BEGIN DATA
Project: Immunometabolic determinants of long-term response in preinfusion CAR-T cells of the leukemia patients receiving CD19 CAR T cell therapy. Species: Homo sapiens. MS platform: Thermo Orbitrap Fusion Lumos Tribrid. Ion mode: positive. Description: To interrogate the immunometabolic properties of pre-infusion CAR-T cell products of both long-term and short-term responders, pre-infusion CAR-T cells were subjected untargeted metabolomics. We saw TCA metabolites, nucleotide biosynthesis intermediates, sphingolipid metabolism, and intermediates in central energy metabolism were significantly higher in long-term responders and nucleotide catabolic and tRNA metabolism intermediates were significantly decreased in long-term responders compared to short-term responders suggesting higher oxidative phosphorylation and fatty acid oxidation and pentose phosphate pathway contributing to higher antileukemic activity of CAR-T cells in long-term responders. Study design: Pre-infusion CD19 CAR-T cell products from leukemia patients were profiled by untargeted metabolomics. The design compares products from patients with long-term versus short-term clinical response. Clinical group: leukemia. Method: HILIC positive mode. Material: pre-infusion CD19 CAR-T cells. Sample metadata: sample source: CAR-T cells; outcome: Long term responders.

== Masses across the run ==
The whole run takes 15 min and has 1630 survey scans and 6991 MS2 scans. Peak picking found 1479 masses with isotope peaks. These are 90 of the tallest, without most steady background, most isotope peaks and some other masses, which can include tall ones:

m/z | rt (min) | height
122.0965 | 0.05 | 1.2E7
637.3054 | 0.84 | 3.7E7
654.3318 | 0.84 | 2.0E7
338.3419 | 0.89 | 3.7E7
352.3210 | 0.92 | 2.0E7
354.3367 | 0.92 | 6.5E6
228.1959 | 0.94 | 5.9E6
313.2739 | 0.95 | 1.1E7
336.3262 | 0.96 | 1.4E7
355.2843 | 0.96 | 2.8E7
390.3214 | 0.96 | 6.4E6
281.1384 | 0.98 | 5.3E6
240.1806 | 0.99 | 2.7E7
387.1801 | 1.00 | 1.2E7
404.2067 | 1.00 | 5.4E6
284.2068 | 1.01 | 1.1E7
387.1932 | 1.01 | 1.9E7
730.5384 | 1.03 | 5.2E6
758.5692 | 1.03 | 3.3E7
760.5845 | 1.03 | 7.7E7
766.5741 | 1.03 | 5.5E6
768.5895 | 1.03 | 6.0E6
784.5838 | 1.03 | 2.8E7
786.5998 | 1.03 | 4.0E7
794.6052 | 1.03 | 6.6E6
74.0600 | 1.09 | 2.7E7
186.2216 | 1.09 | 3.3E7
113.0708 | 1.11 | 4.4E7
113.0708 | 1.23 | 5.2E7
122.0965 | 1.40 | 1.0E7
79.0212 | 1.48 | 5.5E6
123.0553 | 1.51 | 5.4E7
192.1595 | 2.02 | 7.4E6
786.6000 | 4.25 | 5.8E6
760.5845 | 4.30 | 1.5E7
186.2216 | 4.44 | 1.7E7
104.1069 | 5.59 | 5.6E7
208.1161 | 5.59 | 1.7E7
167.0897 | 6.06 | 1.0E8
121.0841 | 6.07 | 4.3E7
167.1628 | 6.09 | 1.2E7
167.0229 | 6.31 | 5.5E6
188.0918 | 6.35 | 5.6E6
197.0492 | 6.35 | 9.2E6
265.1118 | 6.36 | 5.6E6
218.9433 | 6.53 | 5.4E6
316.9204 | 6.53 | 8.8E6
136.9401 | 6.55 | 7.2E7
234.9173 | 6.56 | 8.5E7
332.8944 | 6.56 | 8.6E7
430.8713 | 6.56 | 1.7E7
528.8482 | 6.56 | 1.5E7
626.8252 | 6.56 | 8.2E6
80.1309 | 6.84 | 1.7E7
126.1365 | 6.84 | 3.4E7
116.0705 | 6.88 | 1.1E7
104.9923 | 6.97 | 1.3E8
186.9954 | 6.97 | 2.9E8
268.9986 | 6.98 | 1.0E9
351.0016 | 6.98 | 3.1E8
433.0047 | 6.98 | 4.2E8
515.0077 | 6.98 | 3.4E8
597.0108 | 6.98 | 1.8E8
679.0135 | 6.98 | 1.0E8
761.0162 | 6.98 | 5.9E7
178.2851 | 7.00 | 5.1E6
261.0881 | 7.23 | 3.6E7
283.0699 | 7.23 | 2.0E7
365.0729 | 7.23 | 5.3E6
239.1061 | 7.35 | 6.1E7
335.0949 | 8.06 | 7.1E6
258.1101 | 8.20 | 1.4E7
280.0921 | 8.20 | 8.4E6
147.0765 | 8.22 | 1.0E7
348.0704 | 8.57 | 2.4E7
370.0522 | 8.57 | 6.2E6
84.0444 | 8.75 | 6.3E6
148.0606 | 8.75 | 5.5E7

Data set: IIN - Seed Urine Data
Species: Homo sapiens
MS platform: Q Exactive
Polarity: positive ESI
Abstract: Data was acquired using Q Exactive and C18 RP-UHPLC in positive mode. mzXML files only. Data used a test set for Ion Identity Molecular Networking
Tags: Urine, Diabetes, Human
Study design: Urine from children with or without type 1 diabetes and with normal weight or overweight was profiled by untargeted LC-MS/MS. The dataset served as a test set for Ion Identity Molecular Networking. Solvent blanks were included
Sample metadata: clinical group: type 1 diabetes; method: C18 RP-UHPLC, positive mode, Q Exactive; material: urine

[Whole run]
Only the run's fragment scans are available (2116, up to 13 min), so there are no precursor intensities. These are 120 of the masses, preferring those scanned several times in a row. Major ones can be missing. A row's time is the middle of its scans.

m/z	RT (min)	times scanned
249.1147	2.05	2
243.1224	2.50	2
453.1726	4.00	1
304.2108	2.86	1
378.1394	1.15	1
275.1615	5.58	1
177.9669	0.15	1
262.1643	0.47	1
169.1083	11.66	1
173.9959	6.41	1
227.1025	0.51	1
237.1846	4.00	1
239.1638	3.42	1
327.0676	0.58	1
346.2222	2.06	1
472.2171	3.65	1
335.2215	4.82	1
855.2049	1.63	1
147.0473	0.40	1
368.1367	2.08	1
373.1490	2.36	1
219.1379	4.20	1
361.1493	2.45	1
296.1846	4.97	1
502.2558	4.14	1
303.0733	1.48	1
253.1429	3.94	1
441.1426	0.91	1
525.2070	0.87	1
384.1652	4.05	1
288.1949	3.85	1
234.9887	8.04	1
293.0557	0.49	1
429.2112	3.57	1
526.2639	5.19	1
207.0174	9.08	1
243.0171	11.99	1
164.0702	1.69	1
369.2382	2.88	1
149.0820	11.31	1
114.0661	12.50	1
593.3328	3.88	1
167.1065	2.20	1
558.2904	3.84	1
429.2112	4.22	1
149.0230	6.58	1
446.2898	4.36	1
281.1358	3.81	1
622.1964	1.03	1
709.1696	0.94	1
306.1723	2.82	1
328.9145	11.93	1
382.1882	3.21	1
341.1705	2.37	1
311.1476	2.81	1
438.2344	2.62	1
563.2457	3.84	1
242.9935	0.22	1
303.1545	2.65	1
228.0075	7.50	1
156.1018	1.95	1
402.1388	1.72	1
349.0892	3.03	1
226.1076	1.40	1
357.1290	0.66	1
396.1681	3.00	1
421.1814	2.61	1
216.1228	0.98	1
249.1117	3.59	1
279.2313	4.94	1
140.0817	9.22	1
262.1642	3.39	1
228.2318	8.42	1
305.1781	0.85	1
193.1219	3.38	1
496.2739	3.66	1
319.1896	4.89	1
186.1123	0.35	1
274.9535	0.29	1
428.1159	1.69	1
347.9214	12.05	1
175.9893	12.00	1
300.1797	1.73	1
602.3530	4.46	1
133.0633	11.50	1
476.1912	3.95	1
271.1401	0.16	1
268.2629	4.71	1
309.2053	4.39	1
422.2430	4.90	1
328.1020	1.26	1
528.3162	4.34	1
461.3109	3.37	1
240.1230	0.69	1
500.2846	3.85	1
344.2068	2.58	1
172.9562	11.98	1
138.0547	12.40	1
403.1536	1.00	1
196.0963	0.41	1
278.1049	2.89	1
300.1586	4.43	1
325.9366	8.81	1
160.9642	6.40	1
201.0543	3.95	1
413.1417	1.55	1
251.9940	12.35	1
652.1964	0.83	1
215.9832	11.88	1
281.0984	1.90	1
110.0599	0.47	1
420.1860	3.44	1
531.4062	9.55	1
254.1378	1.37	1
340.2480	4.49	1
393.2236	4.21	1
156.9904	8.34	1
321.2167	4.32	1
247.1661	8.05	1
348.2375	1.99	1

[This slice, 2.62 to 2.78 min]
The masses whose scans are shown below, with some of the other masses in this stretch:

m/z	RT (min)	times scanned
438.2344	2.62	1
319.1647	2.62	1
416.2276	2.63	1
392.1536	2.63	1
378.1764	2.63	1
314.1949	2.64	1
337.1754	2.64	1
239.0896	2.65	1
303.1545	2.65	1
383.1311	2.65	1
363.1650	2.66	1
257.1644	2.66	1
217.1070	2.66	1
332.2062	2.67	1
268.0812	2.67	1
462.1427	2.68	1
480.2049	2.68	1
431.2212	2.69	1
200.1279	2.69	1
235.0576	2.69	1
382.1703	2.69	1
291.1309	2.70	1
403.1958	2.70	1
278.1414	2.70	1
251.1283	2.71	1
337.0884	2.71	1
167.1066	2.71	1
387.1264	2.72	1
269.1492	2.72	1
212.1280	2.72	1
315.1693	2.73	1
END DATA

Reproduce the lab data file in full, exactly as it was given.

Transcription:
Project: Immunometabolic determinants of long-term response in preinfusion CAR-T cells of the leukemia patients receiving CD19 CAR T cell therapy. Species: Homo sapiens. MS platform: Thermo Orbitrap Fusion Lumos Tribrid. Ion mode: positive. Description: To interrogate the immunometabolic properties of pre-infusion CAR-T cell products of both long-term and short-term responders, pre-infusion CAR-T cells were subjected untargeted metabolomics. We saw TCA metabolites, nucleotide biosynthesis intermediates, sphingolipid metabolism, and intermediates in central energy metabolism were significantly higher in long-term responders and nucleotide catabolic and tRNA metabolism intermediates were significantly decreased in long-term responders compared to short-term responders suggesting higher oxidative phosphorylation and fatty acid oxidation and pentose phosphate pathway contributing to higher antileukemic activity of CAR-T cells in long-term responders. Study design: Pre-infusion CD19 CAR-T cell products from leukemia patients were profiled by untargeted metabolomics. The design compares products from patients with long-term versus short-term clinical response. Clinical group: leukemia. Method: HILIC positive mode. Material: pre-infusion CD19 CAR-T cells. Sample metadata: sample source: CAR-T cells; outcome: Long term responders.

== Masses across the run ==
The whole run takes 15 min and has 1630 survey scans and 6991 MS2 scans. Peak picking found 1479 masses with isotope peaks. These are 90 of the tallest, without most steady background, most isotope peaks and some other masses, which can include tall ones:

m/z | rt (min) | height
122.0965 | 0.05 | 1.2E7
637.3054 | 0.84 | 3.7E7
654.3318 | 0.84 | 2.0E7
338.3419 | 0.89 | 3.7E7
352.3210 | 0.92 | 2.0E7
354.3367 | 0.92 | 6.5E6
228.1959 | 0.94 | 5.9E6
313.2739 | 0.95 | 1.1E7
336.3262 | 0.96 | 1.4E7
355.2843 | 0.96 | 2.8E7
390.3214 | 0.96 | 6.4E6
281.1384 | 0.98 | 5.3E6
240.1806 | 0.99 | 2.7E7
387.1801 | 1.00 | 1.2E7
404.2067 | 1.00 | 5.4E6
284.2068 | 1.01 | 1.1E7
387.1932 | 1.01 | 1.9E7
730.5384 | 1.03 | 5.2E6
758.5692 | 1.03 | 3.3E7
760.5845 | 1.03 | 7.7E7
766.5741 | 1.03 | 5.5E6
768.5895 | 1.03 | 6.0E6
784.5838 | 1.03 | 2.8E7
786.5998 | 1.03 | 4.0E7
794.6052 | 1.03 | 6.6E6
74.0600 | 1.09 | 2.7E7
186.2216 | 1.09 | 3.3E7
113.0708 | 1.11 | 4.4E7
113.0708 | 1.23 | 5.2E7
122.0965 | 1.40 | 1.0E7
79.0212 | 1.48 | 5.5E6
123.0553 | 1.51 | 5.4E7
192.1595 | 2.02 | 7.4E6
786.6000 | 4.25 | 5.8E6
760.5845 | 4.30 | 1.5E7
186.2216 | 4.44 | 1.7E7
104.1069 | 5.59 | 5.6E7
208.1161 | 5.59 | 1.7E7
167.0897 | 6.06 | 1.0E8
121.0841 | 6.07 | 4.3E7
167.1628 | 6.09 | 1.2E7
167.0229 | 6.31 | 5.5E6
188.0918 | 6.35 | 5.6E6
197.0492 | 6.35 | 9.2E6
265.1118 | 6.36 | 5.6E6
218.9433 | 6.53 | 5.4E6
316.9204 | 6.53 | 8.8E6
136.9401 | 6.55 | 7.2E7
234.9173 | 6.56 | 8.5E7
332.8944 | 6.56 | 8.6E7
430.8713 | 6.56 | 1.7E7
528.8482 | 6.56 | 1.5E7
626.8252 | 6.56 | 8.2E6
80.1309 | 6.84 | 1.7E7
126.1365 | 6.84 | 3.4E7
116.0705 | 6.88 | 1.1E7
104.9923 | 6.97 | 1.3E8
186.9954 | 6.97 | 2.9E8
268.9986 | 6.98 | 1.0E9
351.0016 | 6.98 | 3.1E8
433.0047 | 6.98 | 4.2E8
515.0077 | 6.98 | 3.4E8
597.0108 | 6.98 | 1.8E8
679.0135 | 6.98 | 1.0E8
761.0162 | 6.98 | 5.9E7
178.2851 | 7.00 | 5.1E6
261.0881 | 7.23 | 3.6E7
283.0699 | 7.23 | 2.0E7
365.0729 | 7.23 | 5.3E6
239.1061 | 7.35 | 6.1E7
335.0949 | 8.06 | 7.1E6
258.1101 | 8.20 | 1.4E7
280.0921 | 8.20 | 8.4E6
147.0765 | 8.22 | 1.0E7
348.0704 | 8.57 | 2.4E7
370.0522 | 8.57 | 6.2E6
84.0444 | 8.75 | 6.3E6
148.0606 | 8.75 | 5.5E7

Data set: IIN - Seed Urine Data
Species: Homo sapiens
MS platform: Q Exactive
Polarity: positive ESI
Abstract: Data was acquired using Q Exactive and C18 RP-UHPLC in positive mode. mzXML files only. Data used a test set for Ion Identity Molecular Networking
Tags: Urine, Diabetes, Human
Study design: Urine from children with or without type 1 diabetes and with normal weight or overweight was profiled by untargeted LC-MS/MS. The dataset served as a test set for Ion Identity Molecular Networking. Solvent blanks were included
Sample metadata: clinical group: type 1 diabetes; method: C18 RP-UHPLC, positive mode, Q Exactive; material: urine

[Whole run]
Only the run's fragment scans are available (2116, up to 13 min), so there are no precursor intensities. These are 120 of the masses, preferring those scanned several times in a row. Major ones can be missing. A row's time is the middle of its scans.

m/z	RT (min)	times scanned
249.1147	2.05	2
243.1224	2.50	2
453.1726	4.00	1
304.2108	2.86	1
378.1394	1.15	1
275.1615	5.58	1
177.9669	0.15	1
262.1643	0.47	1
169.1083	11.66	1
173.9959	6.41	1
227.1025	0.51	1
237.1846	4.00	1
239.1638	3.42	1
327.0676	0.58	1
346.2222	2.06	1
472.2171	3.65	1
335.2215	4.82	1
855.2049	1.63	1
147.0473	0.40	1
368.1367	2.08	1
373.1490	2.36	1
219.1379	4.20	1
361.1493	2.45	1
296.1846	4.97	1
502.2558	4.14	1
303.0733	1.48	1
253.1429	3.94	1
441.1426	0.91	1
525.2070	0.87	1
384.1652	4.05	1
288.1949	3.85	1
234.9887	8.04	1
293.0557	0.49	1
429.2112	3.57	1
526.2639	5.19	1
207.0174	9.08	1
243.0171	11.99	1
164.0702	1.69	1
369.2382	2.88	1
149.0820	11.31	1
114.0661	12.50	1
593.3328	3.88	1
167.1065	2.20	1
558.2904	3.84	1
429.2112	4.22	1
149.0230	6.58	1
446.2898	4.36	1
281.1358	3.81	1
622.1964	1.03	1
709.1696	0.94	1
306.1723	2.82	1
328.9145	11.93	1
382.1882	3.21	1
341.1705	2.37	1
311.1476	2.81	1
438.2344	2.62	1
563.2457	3.84	1
242.9935	0.22	1
303.1545	2.65	1
228.0075	7.50	1
156.1018	1.95	1
402.1388	1.72	1
349.0892	3.03	1
226.1076	1.40	1
357.1290	0.66	1
396.1681	3.00	1
421.1814	2.61	1
216.1228	0.98	1
249.1117	3.59	1
279.2313	4.94	1
140.0817	9.22	1
262.1642	3.39	1
228.2318	8.42	1
305.1781	0.85	1
193.1219	3.38	1
496.2739	3.66	1
319.1896	4.89	1
186.1123	0.35	1
274.9535	0.29	1
428.1159	1.69	1
347.9214	12.05	1
175.9893	12.00	1
300.1797	1.73	1
602.3530	4.46	1
133.0633	11.50	1
476.1912	3.95	1
271.1401	0.16	1
268.2629	4.71	1
309.2053	4.39	1
422.2430	4.90	1
328.1020	1.26	1
528.3162	4.34	1
461.3109	3.37	1
240.1230	0.69	1
500.2846	3.85	1
344.2068	2.58	1
172.9562	11.98	1
138.0547	12.40	1
403.1536	1.00	1
196.0963	0.41	1
278.1049	2.89	1
300.1586	4.43	1
325.9366	8.81	1
160.9642	6.40	1
201.0543	3.95	1
413.1417	1.55	1
251.9940	12.35	1
652.1964	0.83	1
215.9832	11.88	1
281.0984	1.90	1
110.0599	0.47	1
420.1860	3.44	1
531.4062	9.55	1
254.1378	1.37	1
340.2480	4.49	1
393.2236	4.21	1
156.9904	8.34	1
321.2167	4.32	1
247.1661	8.05	1
348.2375	1.99	1

[This slice, 2.62 to 2.78 min]
The masses whose scans are shown below, with some of the other masses in this stretch:

m/z	RT (min)	times scanned
438.2344	2.62	1
319.1647	2.62	1
416.2276	2.63	1
392.1536	2.63	1
378.1764	2.63	1
314.1949	2.64	1
337.1754	2.64	1
239.0896	2.65	1
303.1545	2.65	1
383.1311	2.65	1
363.1650	2.66	1
257.1644	2.66	1
217.1070	2.66	1
332.2062	2.67	1
268.0812	2.67	1
462.1427	2.68	1
480.2049	2.68	1
431.2212	2.69	1
200.1279	2.69	1
235.0576	2.69	1
382.1703	2.69	1
291.1309	2.70	1
403.1958	2.70	1
278.1414	2.70	1
251.1283	2.71	1
337.0884	2.71	1
167.1066	2.71	1
387.1264	2.72	1
269.1492	2.72	1
212.1280	2.72	1
315.1693	2.73	1